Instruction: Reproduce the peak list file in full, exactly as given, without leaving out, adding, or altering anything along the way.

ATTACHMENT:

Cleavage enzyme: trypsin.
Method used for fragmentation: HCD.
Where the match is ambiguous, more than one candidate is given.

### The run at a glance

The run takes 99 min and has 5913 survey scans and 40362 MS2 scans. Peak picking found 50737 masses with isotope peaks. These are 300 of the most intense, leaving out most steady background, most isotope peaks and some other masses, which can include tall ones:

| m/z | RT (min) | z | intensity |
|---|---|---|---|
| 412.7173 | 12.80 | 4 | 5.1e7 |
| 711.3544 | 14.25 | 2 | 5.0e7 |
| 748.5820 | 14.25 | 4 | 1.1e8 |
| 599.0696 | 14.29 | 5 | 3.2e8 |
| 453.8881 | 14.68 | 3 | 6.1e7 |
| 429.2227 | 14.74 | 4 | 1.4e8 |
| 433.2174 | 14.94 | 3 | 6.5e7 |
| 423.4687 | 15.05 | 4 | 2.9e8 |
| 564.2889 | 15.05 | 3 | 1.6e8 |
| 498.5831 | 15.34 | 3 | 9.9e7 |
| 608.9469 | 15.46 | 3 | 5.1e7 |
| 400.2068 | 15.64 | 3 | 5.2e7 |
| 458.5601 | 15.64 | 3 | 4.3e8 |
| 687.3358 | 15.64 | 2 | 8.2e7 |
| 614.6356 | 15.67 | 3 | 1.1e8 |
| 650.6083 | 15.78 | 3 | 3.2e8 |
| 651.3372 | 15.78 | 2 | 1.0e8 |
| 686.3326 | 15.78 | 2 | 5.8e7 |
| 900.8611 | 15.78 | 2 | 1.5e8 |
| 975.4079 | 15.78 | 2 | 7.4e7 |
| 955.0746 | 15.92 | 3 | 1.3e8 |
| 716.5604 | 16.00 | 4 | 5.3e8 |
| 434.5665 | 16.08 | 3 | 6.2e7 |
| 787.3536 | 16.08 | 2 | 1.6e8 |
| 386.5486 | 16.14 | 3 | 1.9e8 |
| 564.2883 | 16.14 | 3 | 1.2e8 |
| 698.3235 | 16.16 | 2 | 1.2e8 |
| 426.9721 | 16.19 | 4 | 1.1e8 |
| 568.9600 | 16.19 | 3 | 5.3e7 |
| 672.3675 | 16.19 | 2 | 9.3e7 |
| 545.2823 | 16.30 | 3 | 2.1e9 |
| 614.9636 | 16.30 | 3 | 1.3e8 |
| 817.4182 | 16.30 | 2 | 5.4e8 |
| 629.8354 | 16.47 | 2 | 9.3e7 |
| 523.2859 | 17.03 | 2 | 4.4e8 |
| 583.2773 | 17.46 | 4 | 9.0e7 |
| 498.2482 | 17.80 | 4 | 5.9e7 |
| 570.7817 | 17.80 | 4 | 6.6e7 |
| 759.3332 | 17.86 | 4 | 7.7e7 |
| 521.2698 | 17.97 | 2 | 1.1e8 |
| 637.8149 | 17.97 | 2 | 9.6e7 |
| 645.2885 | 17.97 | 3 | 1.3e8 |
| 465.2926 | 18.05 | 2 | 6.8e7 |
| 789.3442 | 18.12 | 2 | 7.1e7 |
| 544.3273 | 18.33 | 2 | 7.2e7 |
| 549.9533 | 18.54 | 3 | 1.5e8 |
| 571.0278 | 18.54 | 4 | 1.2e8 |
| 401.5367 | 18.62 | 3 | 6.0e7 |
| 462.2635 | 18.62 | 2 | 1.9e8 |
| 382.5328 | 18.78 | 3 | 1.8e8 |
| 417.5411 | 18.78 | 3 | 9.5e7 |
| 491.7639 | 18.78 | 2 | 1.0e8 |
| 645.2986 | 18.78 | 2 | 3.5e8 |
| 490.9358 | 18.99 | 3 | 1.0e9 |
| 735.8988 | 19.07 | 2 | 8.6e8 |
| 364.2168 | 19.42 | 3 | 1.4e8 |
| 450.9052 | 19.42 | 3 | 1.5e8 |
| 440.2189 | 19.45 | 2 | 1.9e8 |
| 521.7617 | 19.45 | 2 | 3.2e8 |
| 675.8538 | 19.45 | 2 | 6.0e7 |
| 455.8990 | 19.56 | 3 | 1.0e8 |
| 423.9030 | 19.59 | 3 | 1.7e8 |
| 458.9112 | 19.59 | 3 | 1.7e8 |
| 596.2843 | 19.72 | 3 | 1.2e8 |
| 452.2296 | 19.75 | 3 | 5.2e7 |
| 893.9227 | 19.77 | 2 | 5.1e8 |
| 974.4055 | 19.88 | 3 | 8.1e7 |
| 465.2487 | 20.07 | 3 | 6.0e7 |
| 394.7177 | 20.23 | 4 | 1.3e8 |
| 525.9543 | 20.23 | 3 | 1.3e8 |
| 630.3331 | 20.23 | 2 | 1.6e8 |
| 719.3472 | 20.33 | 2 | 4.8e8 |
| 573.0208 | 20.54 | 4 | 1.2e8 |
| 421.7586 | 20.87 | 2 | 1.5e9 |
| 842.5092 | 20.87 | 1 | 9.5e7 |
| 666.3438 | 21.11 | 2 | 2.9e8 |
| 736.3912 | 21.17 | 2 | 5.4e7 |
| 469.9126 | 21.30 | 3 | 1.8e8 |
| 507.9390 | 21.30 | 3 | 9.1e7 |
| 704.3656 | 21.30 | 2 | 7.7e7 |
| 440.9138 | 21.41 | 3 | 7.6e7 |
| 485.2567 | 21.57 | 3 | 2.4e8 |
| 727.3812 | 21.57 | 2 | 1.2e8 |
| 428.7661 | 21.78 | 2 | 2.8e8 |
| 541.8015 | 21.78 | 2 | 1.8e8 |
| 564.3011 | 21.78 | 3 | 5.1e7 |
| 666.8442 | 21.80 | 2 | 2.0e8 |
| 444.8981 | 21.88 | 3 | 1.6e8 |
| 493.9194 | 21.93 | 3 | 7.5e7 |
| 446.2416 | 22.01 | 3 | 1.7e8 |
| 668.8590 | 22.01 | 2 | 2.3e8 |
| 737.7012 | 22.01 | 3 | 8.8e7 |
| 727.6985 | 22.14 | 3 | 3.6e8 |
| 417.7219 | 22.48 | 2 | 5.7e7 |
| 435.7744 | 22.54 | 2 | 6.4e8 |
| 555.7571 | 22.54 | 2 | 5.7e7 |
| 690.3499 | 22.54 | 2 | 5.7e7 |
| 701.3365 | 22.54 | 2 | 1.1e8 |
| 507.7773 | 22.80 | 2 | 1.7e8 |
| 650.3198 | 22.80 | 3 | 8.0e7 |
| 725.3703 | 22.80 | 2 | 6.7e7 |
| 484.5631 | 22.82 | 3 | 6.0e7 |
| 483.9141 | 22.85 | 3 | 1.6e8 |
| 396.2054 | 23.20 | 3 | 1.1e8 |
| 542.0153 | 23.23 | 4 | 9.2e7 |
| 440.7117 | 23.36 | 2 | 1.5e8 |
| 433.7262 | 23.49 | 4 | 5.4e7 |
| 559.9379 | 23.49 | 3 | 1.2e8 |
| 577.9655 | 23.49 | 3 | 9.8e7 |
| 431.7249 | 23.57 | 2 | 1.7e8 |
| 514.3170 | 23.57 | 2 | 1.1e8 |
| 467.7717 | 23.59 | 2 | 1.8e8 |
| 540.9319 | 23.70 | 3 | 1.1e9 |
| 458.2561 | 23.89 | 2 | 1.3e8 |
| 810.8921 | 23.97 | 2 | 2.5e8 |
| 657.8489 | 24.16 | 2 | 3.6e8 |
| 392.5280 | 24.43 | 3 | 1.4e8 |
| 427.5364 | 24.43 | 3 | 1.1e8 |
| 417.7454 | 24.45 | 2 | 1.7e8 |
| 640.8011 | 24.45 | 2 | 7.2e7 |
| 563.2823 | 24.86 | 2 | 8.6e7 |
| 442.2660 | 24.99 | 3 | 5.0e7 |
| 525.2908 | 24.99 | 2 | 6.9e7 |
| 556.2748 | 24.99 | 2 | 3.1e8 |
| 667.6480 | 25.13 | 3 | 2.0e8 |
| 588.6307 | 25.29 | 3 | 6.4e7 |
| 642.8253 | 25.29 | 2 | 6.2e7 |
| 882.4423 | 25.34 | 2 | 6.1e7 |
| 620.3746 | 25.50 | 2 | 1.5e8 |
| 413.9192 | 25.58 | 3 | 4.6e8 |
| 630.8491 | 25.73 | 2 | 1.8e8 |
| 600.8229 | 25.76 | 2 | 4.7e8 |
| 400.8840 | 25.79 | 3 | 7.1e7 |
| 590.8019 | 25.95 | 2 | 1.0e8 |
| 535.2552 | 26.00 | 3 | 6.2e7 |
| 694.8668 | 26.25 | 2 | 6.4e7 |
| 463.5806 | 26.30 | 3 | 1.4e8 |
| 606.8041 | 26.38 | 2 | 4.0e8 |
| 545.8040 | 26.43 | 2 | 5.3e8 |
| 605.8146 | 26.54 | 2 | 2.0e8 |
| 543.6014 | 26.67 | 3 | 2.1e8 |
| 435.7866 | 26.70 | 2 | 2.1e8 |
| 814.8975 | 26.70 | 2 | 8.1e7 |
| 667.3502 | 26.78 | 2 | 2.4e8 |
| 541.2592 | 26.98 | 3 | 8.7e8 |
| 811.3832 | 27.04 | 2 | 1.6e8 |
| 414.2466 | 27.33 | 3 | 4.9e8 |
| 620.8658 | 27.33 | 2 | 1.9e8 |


Cleavage enzyme: trypsin.
Method used for fragmentation: HCD.
Where the match is ambiguous, more than one candidate is given.

### The run at a glance

The run takes 99 min and has 5913 survey scans and 40362 MS2 scans. Peak picking found 50737 masses with isotope peaks. These are 300 of the most intense, leaving out most steady background, most isotope peaks and some other masses, which can include tall ones:

| m/z | RT (min) | z | intensity |
|---|---|---|---|
| 412.7173 | 12.80 | 4 | 5.1e7 |
| 711.3544 | 14.25 | 2 | 5.0e7 |
| 748.5820 | 14.25 | 4 | 1.1e8 |
| 599.0696 | 14.29 | 5 | 3.2e8 |
| 453.8881 | 14.68 | 3 | 6.1e7 |
| 429.2227 | 14.74 | 4 | 1.4e8 |
| 433.2174 | 14.94 | 3 | 6.5e7 |
| 423.4687 | 15.05 | 4 | 2.9e8 |
| 564.2889 | 15.05 | 3 | 1.6e8 |
| 498.5831 | 15.34 | 3 | 9.9e7 |
| 608.9469 | 15.46 | 3 | 5.1e7 |
| 400.2068 | 15.64 | 3 | 5.2e7 |
| 458.5601 | 15.64 | 3 | 4.3e8 |
| 687.3358 | 15.64 | 2 | 8.2e7 |
| 614.6356 | 15.67 | 3 | 1.1e8 |
| 650.6083 | 15.78 | 3 | 3.2e8 |
| 651.3372 | 15.78 | 2 | 1.0e8 |
| 686.3326 | 15.78 | 2 | 5.8e7 |
| 900.8611 | 15.78 | 2 | 1.5e8 |
| 975.4079 | 15.78 | 2 | 7.4e7 |
| 955.0746 | 15.92 | 3 | 1.3e8 |
| 716.5604 | 16.00 | 4 | 5.3e8 |
| 434.5665 | 16.08 | 3 | 6.2e7 |
| 787.3536 | 16.08 | 2 | 1.6e8 |
| 386.5486 | 16.14 | 3 | 1.9e8 |
| 564.2883 | 16.14 | 3 | 1.2e8 |
| 698.3235 | 16.16 | 2 | 1.2e8 |
| 426.9721 | 16.19 | 4 | 1.1e8 |
| 568.9600 | 16.19 | 3 | 5.3e7 |
| 672.3675 | 16.19 | 2 | 9.3e7 |
| 545.2823 | 16.30 | 3 | 2.1e9 |
| 614.9636 | 16.30 | 3 | 1.3e8 |
| 817.4182 | 16.30 | 2 | 5.4e8 |
| 629.8354 | 16.47 | 2 | 9.3e7 |
| 523.2859 | 17.03 | 2 | 4.4e8 |
| 583.2773 | 17.46 | 4 | 9.0e7 |
| 498.2482 | 17.80 | 4 | 5.9e7 |
| 570.7817 | 17.80 | 4 | 6.6e7 |
| 759.3332 | 17.86 | 4 | 7.7e7 |
| 521.2698 | 17.97 | 2 | 1.1e8 |
| 637.8149 | 17.97 | 2 | 9.6e7 |
| 645.2885 | 17.97 | 3 | 1.3e8 |
| 465.2926 | 18.05 | 2 | 6.8e7 |
| 789.3442 | 18.12 | 2 | 7.1e7 |
| 544.3273 | 18.33 | 2 | 7.2e7 |
| 549.9533 | 18.54 | 3 | 1.5e8 |
| 571.0278 | 18.54 | 4 | 1.2e8 |
| 401.5367 | 18.62 | 3 | 6.0e7 |
| 462.2635 | 18.62 | 2 | 1.9e8 |
| 382.5328 | 18.78 | 3 | 1.8e8 |
| 417.5411 | 18.78 | 3 | 9.5e7 |
| 491.7639 | 18.78 | 2 | 1.0e8 |
| 645.2986 | 18.78 | 2 | 3.5e8 |
| 490.9358 | 18.99 | 3 | 1.0e9 |
| 735.8988 | 19.07 | 2 | 8.6e8 |
| 364.2168 | 19.42 | 3 | 1.4e8 |
| 450.9052 | 19.42 | 3 | 1.5e8 |
| 440.2189 | 19.45 | 2 | 1.9e8 |
| 521.7617 | 19.45 | 2 | 3.2e8 |
| 675.8538 | 19.45 | 2 | 6.0e7 |
| 455.8990 | 19.56 | 3 | 1.0e8 |
| 423.9030 | 19.59 | 3 | 1.7e8 |
| 458.9112 | 19.59 | 3 | 1.7e8 |
| 596.2843 | 19.72 | 3 | 1.2e8 |
| 452.2296 | 19.75 | 3 | 5.2e7 |
| 893.9227 | 19.77 | 2 | 5.1e8 |
| 974.4055 | 19.88 | 3 | 8.1e7 |
| 465.2487 | 20.07 | 3 | 6.0e7 |
| 394.7177 | 20.23 | 4 | 1.3e8 |
| 525.9543 | 20.23 | 3 | 1.3e8 |
| 630.3331 | 20.23 | 2 | 1.6e8 |
| 719.3472 | 20.33 | 2 | 4.8e8 |
| 573.0208 | 20.54 | 4 | 1.2e8 |
| 421.7586 | 20.87 | 2 | 1.5e9 |
| 842.5092 | 20.87 | 1 | 9.5e7 |
| 666.3438 | 21.11 | 2 | 2.9e8 |
| 736.3912 | 21.17 | 2 | 5.4e7 |
| 469.9126 | 21.30 | 3 | 1.8e8 |
| 507.9390 | 21.30 | 3 | 9.1e7 |
| 704.3656 | 21.30 | 2 | 7.7e7 |
| 440.9138 | 21.41 | 3 | 7.6e7 |
| 485.2567 | 21.57 | 3 | 2.4e8 |
| 727.3812 | 21.57 | 2 | 1.2e8 |
| 428.7661 | 21.78 | 2 | 2.8e8 |
| 541.8015 | 21.78 | 2 | 1.8e8 |
| 564.3011 | 21.78 | 3 | 5.1e7 |
| 666.8442 | 21.80 | 2 | 2.0e8 |
| 444.8981 | 21.88 | 3 | 1.6e8 |
| 493.9194 | 21.93 | 3 | 7.5e7 |
| 446.2416 | 22.01 | 3 | 1.7e8 |
| 668.8590 | 22.01 | 2 | 2.3e8 |
| 737.7012 | 22.01 | 3 | 8.8e7 |
| 727.6985 | 22.14 | 3 | 3.6e8 |
| 417.7219 | 22.48 | 2 | 5.7e7 |
| 435.7744 | 22.54 | 2 | 6.4e8 |
| 555.7571 | 22.54 | 2 | 5.7e7 |
| 690.3499 | 22.54 | 2 | 5.7e7 |
| 701.3365 | 22.54 | 2 | 1.1e8 |
| 507.7773 | 22.80 | 2 | 1.7e8 |
| 650.3198 | 22.80 | 3 | 8.0e7 |
| 725.3703 | 22.80 | 2 | 6.7e7 |
| 484.5631 | 22.82 | 3 | 6.0e7 |
| 483.9141 | 22.85 | 3 | 1.6e8 |
| 396.2054 | 23.20 | 3 | 1.1e8 |
| 542.0153 | 23.23 | 4 | 9.2e7 |
| 440.7117 | 23.36 | 2 | 1.5e8 |
| 433.7262 | 23.49 | 4 | 5.4e7 |
| 559.9379 | 23.49 | 3 | 1.2e8 |
| 577.9655 | 23.49 | 3 | 9.8e7 |
| 431.7249 | 23.57 | 2 | 1.7e8 |
| 514.3170 | 23.57 | 2 | 1.1e8 |
| 467.7717 | 23.59 | 2 | 1.8e8 |
| 540.9319 | 23.70 | 3 | 1.1e9 |
| 458.2561 | 23.89 | 2 | 1.3e8 |
| 810.8921 | 23.97 | 2 | 2.5e8 |
| 657.8489 | 24.16 | 2 | 3.6e8 |
| 392.5280 | 24.43 | 3 | 1.4e8 |
| 427.5364 | 24.43 | 3 | 1.1e8 |
| 417.7454 | 24.45 | 2 | 1.7e8 |
| 640.8011 | 24.45 | 2 | 7.2e7 |
| 563.2823 | 24.86 | 2 | 8.6e7 |
| 442.2660 | 24.99 | 3 | 5.0e7 |
| 525.2908 | 24.99 | 2 | 6.9e7 |
| 556.2748 | 24.99 | 2 | 3.1e8 |
| 667.6480 | 25.13 | 3 | 2.0e8 |
| 588.6307 | 25.29 | 3 | 6.4e7 |
| 642.8253 | 25.29 | 2 | 6.2e7 |
| 882.4423 | 25.34 | 2 | 6.1e7 |
| 620.3746 | 25.50 | 2 | 1.5e8 |
| 413.9192 | 25.58 | 3 | 4.6e8 |
| 630.8491 | 25.73 | 2 | 1.8e8 |
| 600.8229 | 25.76 | 2 | 4.7e8 |
| 400.8840 | 25.79 | 3 | 7.1e7 |
| 590.8019 | 25.95 | 2 | 1.0e8 |
| 535.2552 | 26.00 | 3 | 6.2e7 |
| 694.8668 | 26.25 | 2 | 6.4e7 |
| 463.5806 | 26.30 | 3 | 1.4e8 |
| 606.8041 | 26.38 | 2 | 4.0e8 |
| 545.8040 | 26.43 | 2 | 5.3e8 |
| 605.8146 | 26.54 | 2 | 2.0e8 |
| 543.6014 | 26.67 | 3 | 2.1e8 |
| 435.7866 | 26.70 | 2 | 2.1e8 |
| 814.8975 | 26.70 | 2 | 8.1e7 |
| 667.3502 | 26.78 | 2 | 2.4e8 |
| 541.2592 | 26.98 | 3 | 8.7e8 |
| 811.3832 | 27.04 | 2 | 1.6e8 |
| 414.2466 | 27.33 | 3 | 4.9e8 |
| 620.8658 | 27.33 | 2 | 1.9e8 |